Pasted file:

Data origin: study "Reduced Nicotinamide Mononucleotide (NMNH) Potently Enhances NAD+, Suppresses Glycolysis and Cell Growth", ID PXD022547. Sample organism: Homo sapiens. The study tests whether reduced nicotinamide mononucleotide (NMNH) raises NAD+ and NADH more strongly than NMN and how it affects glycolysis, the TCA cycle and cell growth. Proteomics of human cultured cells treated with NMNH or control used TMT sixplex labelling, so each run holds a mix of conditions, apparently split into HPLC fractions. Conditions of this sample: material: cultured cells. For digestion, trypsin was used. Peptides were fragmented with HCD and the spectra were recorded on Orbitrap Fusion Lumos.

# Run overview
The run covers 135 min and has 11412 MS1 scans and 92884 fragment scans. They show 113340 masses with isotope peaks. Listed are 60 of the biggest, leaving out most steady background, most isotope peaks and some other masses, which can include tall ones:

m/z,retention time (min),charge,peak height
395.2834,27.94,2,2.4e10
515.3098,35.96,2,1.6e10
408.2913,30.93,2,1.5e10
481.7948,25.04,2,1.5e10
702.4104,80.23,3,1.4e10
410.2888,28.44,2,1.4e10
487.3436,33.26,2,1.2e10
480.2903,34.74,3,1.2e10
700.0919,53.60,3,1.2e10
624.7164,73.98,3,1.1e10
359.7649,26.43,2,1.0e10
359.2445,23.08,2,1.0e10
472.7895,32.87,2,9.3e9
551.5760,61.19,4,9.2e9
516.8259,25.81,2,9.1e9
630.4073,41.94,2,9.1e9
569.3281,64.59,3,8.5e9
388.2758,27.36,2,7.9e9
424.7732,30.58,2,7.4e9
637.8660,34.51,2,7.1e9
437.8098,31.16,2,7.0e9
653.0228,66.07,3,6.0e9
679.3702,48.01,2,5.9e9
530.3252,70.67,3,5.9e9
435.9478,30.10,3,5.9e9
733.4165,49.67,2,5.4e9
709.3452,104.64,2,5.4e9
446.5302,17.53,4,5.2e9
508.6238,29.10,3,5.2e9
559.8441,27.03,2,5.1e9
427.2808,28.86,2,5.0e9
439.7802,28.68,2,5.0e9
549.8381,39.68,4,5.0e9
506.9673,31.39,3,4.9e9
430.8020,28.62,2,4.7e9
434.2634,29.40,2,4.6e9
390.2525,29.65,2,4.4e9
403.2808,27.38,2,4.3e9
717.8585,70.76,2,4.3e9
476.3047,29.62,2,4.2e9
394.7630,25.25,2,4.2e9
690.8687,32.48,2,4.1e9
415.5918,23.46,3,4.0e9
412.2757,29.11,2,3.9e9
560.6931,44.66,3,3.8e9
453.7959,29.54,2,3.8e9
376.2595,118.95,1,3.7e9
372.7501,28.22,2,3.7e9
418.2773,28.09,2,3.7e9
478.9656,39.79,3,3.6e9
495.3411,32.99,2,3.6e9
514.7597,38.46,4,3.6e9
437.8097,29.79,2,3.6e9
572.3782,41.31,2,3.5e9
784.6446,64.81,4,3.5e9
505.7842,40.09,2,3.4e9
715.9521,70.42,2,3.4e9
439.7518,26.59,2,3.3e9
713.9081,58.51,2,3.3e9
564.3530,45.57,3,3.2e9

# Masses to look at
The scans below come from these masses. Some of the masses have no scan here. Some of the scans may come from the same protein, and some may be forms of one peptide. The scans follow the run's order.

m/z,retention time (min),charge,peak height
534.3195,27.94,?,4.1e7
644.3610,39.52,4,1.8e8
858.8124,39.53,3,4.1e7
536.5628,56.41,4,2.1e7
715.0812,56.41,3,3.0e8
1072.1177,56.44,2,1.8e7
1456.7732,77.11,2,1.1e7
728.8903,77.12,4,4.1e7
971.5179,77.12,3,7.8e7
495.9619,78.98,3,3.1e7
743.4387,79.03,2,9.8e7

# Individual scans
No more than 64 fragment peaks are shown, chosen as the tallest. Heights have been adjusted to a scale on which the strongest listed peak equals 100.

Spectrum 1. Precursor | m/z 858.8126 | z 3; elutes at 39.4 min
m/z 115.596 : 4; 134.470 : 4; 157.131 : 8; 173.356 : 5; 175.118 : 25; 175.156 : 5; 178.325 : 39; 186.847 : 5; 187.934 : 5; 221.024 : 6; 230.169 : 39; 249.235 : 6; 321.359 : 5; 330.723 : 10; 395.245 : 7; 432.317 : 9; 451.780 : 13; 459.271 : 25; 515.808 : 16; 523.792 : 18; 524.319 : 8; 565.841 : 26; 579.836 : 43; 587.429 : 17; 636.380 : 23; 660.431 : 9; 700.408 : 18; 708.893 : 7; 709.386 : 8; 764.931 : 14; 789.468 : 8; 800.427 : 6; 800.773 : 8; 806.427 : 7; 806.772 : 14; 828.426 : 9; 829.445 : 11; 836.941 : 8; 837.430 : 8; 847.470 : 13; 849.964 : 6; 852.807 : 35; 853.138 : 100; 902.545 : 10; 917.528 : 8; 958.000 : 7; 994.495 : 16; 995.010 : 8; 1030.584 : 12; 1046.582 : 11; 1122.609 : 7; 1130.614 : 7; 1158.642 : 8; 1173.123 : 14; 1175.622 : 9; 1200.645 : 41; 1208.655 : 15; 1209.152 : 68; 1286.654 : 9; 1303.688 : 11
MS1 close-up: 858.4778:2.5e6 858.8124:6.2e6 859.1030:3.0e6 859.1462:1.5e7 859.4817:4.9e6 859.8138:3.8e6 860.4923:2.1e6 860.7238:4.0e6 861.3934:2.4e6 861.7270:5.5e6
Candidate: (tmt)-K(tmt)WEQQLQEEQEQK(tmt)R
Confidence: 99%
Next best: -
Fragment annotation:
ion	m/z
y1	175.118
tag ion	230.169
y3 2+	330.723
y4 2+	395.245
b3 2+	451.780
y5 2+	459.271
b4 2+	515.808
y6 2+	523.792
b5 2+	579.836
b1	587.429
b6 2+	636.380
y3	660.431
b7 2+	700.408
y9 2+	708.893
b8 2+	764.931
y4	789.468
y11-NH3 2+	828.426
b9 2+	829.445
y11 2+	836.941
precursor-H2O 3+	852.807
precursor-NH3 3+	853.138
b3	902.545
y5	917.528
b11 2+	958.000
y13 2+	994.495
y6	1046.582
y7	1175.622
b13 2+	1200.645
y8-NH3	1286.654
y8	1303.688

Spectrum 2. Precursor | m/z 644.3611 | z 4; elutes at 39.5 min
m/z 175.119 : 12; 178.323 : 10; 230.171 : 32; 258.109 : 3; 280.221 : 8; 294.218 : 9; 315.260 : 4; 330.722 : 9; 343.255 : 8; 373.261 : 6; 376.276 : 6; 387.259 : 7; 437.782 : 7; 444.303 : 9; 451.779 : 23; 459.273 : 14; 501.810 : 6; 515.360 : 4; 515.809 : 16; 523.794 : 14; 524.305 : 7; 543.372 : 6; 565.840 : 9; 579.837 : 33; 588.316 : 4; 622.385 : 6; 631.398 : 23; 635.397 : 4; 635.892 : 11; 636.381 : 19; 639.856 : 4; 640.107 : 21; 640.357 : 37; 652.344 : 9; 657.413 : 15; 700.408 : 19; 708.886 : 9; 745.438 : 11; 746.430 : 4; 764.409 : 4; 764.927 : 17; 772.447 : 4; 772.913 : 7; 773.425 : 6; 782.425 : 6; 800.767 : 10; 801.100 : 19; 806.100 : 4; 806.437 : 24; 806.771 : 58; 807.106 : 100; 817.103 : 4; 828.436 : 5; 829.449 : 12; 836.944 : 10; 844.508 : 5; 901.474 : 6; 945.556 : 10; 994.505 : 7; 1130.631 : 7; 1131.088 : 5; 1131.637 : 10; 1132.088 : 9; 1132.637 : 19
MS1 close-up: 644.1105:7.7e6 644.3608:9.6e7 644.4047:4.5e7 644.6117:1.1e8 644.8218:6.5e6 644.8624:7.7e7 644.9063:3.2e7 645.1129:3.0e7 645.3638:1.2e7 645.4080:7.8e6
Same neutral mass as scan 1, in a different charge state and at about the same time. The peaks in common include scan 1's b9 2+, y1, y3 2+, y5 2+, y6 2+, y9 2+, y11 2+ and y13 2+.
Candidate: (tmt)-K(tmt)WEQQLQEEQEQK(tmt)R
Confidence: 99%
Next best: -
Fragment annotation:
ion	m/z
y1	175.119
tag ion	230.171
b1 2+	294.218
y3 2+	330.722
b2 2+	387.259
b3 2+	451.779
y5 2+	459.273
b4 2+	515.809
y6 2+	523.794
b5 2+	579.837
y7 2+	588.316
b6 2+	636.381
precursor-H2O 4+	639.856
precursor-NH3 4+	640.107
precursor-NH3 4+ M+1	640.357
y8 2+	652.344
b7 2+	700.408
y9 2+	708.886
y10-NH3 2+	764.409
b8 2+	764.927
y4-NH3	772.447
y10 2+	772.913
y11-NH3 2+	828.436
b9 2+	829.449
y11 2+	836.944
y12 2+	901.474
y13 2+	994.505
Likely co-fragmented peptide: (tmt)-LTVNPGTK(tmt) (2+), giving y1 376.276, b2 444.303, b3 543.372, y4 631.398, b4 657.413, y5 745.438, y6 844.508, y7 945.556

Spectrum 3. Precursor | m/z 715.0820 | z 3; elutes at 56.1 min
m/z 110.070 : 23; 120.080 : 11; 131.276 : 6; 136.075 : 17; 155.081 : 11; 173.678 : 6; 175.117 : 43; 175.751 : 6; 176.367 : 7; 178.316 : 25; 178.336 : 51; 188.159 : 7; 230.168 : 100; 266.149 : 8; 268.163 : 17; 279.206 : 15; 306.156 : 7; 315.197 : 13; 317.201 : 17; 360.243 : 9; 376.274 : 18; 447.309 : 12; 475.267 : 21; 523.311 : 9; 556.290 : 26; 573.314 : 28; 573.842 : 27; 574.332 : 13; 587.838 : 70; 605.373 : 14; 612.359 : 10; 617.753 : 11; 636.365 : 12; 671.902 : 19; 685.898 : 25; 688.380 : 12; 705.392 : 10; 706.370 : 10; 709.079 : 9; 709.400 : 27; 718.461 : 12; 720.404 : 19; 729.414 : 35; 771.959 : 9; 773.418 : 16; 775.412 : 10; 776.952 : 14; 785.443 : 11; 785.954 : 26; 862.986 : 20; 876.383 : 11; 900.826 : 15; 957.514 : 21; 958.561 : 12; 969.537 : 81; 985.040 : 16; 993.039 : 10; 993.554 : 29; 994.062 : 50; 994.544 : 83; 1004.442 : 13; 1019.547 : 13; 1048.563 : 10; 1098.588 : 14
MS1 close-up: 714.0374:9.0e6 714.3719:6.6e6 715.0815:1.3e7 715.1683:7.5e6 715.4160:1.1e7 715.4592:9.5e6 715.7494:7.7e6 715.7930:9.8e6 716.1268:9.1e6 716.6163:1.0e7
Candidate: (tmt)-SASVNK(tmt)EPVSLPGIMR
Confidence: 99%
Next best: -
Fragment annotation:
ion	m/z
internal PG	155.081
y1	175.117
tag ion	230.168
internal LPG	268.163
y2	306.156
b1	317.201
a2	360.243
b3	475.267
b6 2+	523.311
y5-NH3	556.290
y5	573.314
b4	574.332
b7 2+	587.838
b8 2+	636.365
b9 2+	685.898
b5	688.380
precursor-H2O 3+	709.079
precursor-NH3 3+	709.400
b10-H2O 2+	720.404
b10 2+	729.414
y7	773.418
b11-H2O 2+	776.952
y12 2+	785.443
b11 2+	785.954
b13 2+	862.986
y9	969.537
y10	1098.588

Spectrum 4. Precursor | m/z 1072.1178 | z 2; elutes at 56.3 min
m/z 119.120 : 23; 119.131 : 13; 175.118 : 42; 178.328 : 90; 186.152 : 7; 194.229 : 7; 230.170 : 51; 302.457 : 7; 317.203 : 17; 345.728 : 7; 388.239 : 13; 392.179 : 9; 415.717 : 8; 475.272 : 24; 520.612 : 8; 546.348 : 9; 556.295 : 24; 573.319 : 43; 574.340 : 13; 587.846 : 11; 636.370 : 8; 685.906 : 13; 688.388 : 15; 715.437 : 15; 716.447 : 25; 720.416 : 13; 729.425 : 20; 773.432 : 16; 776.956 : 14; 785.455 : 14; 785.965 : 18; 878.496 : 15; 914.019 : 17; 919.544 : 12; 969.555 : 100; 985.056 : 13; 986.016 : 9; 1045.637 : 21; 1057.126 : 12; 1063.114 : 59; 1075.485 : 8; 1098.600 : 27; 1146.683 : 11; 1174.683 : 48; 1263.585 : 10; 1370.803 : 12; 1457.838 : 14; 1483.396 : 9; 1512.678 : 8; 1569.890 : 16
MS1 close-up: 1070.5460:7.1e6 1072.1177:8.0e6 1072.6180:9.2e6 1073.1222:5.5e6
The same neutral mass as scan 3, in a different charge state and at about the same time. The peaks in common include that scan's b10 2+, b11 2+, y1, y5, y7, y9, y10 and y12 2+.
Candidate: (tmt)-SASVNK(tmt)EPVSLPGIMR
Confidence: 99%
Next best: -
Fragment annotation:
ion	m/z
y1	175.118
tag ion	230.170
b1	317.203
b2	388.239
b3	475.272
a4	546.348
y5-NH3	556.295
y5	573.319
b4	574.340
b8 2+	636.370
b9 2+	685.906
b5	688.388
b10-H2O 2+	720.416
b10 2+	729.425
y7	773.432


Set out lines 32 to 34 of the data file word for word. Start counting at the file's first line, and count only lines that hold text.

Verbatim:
446.5302,17.53,4,5.2e9
508.6238,29.10,3,5.2e9
559.8441,27.03,2,5.1e9